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Where Does Shake Shack Get Its Revenue Sources?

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Updated

Shake Shack’s revenue sources

In the last part of this series, we learned about Shake Shack’s (SHAK) revenues. Shake Shack gets its revenue from three sources:

  1. domestic company-operated stores
  2. domestic licensed stores
  3. international licensed stores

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Domestic company-operated stores

Company-operated stores means all of the restaurants that are directly owned and operated by the company. It includes all of the capital, staffing, occupancy obligations, repairs, and maintenance that’s carried out by Shake Shack. However, this also lets the company keep all of its revenues.

Domestic means all of the restaurants in Shake Shack’s domestic market—the US. Revenue from this segment was $78.5 million in 2013. For the 39 weeks ending in September 2014, or 3Q14, this segment’s revenue was $78.9 million.

Domestic and international licensed stores

Like a company-operated restaurant, Shake Shack doesn’t have significant control over its licensed stores. As of September 2014, it had two licensees that developed all of its licensed stores in the domestic and international markets. For 2013, domestic and international stores’ licensed sales were only 4%—or $2.7 million. For the 39 weeks ending in September 2014, the sales from these stores represented 5.6% of the total sales.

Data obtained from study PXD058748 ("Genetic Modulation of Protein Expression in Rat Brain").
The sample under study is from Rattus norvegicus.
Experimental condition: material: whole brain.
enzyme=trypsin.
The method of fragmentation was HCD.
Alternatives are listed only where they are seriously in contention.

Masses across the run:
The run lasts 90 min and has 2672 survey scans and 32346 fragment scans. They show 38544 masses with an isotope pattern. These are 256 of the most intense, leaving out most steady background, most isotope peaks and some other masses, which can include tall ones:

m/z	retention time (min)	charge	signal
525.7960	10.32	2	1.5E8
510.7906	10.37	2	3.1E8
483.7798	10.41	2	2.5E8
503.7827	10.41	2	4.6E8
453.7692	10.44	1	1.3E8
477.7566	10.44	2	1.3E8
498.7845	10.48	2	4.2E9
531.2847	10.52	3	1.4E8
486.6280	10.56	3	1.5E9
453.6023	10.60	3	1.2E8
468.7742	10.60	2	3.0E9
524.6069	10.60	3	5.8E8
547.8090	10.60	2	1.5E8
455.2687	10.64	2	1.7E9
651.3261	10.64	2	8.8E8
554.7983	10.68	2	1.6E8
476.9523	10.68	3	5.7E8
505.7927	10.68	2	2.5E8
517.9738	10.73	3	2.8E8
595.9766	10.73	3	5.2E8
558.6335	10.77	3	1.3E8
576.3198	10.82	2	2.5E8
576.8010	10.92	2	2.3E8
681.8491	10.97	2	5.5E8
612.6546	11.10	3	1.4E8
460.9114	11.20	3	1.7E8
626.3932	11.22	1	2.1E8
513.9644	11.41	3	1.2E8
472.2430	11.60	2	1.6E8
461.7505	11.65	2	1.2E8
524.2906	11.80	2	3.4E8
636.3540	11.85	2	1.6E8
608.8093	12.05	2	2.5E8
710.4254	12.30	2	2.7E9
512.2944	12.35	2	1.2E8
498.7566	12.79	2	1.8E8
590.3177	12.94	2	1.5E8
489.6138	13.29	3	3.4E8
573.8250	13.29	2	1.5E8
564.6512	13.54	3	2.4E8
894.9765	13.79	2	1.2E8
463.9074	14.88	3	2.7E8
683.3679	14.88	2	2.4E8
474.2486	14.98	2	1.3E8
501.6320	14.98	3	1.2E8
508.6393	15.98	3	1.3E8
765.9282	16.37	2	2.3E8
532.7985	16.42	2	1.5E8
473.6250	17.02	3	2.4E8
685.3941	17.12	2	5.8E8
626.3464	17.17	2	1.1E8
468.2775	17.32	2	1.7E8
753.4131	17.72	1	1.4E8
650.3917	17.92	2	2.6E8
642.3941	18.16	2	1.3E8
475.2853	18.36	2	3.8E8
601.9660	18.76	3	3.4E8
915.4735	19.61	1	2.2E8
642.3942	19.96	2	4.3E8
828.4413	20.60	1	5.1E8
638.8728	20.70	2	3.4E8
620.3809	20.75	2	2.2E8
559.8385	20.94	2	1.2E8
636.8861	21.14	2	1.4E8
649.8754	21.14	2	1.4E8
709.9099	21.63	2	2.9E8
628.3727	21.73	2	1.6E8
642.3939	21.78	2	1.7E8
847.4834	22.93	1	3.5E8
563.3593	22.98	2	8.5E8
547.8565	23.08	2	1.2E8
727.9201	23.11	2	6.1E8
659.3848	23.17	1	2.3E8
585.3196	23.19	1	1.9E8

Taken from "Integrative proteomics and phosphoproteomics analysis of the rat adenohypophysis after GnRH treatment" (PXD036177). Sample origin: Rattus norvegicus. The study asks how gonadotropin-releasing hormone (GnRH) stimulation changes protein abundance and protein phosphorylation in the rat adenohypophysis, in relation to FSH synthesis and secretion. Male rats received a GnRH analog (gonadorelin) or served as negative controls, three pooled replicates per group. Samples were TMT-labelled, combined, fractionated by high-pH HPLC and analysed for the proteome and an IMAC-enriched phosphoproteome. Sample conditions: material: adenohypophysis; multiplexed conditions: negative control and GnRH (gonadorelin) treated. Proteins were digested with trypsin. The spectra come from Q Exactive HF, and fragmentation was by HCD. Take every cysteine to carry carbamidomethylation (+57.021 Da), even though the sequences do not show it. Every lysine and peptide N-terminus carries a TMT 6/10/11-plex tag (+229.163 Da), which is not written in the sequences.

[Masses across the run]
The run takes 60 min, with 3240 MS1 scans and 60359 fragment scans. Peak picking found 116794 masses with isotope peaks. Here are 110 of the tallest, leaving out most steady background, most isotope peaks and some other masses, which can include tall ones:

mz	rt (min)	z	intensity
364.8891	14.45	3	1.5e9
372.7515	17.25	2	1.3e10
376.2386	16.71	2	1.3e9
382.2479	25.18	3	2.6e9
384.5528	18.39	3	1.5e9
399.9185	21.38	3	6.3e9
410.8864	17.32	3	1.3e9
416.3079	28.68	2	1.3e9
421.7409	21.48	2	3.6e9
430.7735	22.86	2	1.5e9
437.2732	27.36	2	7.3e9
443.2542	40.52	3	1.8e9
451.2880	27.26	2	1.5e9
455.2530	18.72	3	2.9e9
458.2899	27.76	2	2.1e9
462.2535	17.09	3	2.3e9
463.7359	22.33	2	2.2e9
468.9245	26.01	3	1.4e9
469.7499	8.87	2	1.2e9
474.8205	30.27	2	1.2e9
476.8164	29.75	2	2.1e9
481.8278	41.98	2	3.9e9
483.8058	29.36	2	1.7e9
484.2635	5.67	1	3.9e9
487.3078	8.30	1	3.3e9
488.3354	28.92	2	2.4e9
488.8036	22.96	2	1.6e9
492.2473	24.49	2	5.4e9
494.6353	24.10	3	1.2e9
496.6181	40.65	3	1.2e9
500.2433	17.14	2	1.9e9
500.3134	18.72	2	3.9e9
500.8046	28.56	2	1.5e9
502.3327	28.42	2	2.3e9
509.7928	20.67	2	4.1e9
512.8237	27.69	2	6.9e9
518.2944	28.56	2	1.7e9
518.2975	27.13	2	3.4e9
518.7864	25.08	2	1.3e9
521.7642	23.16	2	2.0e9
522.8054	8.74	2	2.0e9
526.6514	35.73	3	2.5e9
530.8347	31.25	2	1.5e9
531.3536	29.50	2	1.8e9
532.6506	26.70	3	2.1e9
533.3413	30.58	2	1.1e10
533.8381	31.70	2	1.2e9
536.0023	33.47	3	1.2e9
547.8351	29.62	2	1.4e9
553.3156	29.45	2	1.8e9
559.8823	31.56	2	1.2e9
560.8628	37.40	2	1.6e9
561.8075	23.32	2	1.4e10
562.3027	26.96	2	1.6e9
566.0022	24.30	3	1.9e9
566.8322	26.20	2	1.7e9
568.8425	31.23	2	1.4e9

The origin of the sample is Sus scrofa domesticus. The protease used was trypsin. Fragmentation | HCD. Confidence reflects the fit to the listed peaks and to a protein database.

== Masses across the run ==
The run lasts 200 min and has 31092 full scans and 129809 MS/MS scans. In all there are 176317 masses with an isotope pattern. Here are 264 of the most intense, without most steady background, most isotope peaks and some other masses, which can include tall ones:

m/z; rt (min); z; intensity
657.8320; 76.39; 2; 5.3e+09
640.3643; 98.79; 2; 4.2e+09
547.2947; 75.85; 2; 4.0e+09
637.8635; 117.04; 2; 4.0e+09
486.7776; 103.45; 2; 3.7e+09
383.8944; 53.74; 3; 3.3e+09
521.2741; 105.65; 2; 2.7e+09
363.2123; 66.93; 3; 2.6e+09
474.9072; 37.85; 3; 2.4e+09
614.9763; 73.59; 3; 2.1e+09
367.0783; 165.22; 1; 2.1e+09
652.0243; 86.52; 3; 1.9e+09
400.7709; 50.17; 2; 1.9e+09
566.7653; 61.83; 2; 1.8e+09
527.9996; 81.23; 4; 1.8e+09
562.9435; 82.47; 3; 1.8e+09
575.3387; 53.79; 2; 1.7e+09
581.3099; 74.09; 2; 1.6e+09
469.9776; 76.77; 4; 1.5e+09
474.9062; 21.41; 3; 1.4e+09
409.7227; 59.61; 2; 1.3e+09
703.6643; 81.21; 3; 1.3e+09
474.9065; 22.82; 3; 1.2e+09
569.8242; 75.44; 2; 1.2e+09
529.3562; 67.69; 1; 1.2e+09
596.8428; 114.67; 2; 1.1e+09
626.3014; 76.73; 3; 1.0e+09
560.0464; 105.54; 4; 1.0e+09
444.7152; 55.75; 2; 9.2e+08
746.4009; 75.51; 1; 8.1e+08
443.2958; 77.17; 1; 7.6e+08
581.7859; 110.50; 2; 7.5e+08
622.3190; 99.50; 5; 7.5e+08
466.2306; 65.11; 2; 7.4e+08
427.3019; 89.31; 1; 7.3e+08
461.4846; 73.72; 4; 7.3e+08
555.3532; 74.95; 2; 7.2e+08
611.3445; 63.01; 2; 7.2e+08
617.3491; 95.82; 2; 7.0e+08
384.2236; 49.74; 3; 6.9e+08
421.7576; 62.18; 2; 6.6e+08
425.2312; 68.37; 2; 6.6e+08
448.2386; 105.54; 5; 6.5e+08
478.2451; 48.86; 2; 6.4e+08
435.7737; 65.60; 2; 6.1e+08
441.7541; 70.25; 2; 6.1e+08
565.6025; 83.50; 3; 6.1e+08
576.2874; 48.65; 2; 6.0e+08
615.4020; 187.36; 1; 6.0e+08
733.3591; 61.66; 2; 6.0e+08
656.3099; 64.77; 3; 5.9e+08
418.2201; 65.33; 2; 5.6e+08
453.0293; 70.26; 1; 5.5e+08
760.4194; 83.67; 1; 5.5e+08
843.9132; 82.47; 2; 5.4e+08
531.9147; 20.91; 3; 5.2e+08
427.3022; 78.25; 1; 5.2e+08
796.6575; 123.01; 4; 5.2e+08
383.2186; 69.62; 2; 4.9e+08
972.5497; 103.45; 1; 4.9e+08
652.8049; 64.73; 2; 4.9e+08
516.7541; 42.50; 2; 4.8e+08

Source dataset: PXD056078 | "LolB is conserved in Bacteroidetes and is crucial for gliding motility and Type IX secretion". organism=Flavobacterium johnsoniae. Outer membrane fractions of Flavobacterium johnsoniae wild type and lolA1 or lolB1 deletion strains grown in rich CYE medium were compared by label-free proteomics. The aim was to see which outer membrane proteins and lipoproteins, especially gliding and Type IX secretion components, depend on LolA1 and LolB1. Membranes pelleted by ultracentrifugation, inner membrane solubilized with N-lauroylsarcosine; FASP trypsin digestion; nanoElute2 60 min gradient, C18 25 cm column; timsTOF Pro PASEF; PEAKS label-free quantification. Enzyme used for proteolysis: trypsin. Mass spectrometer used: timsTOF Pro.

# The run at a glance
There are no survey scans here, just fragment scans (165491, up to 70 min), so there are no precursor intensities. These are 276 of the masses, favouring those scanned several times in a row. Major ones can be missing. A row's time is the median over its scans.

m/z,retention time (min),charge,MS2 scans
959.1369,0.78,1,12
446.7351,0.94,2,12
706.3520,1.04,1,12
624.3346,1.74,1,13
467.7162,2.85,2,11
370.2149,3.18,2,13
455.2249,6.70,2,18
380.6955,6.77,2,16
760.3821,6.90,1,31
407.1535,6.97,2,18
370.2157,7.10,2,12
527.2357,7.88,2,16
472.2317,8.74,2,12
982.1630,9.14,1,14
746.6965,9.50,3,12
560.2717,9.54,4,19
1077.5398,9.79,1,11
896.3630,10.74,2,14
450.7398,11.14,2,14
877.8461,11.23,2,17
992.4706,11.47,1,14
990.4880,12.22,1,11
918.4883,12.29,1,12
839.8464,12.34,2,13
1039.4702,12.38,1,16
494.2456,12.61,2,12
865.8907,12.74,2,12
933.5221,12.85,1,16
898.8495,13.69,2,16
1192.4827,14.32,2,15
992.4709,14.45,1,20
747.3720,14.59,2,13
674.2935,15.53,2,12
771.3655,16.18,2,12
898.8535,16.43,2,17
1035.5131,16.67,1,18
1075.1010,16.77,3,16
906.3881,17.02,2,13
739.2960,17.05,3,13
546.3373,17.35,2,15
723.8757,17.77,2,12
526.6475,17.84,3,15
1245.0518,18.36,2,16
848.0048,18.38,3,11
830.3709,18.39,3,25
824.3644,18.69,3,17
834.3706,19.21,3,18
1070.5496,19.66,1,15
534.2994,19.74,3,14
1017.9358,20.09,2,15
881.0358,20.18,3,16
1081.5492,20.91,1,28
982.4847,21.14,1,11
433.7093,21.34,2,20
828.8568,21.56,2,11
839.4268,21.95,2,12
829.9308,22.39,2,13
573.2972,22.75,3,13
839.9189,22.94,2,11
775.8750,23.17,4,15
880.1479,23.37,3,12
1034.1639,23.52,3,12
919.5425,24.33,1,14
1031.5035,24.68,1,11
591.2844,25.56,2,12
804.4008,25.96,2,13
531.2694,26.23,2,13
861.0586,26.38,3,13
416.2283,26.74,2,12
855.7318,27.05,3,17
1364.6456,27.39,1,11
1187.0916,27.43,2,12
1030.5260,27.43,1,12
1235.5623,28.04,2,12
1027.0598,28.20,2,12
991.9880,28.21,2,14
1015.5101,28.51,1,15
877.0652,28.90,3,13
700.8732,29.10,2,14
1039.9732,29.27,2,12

Is the company-operated model better?

The company-operated and licensed models each have pros and cons. Some restaurant chains—like Chipotle Mexican Grill (CMG)—exclusively operate company-operated stores. In contrast, other restaurants—like Dunkin’ Brands (DNKN)—have “nearly 100%” franchised stores. Some restaurants have a blend of both models—like McDonald’s (MCD) and Tim Hortons (THI). So, restaurants can be successful using any model or a combination of models.

The Consumer Discretionary Select Sector SPDR (XLY) holds several restaurant stocks. You can consider the ETF for a broader portfolio investment.

Using a blend of both models, Shake Shack is positioned to grow rapidly. It won’t require huge amounts of capital. In the next part of this series, we’ll look at one of the most important drivers for a restaurant business—same-store sales.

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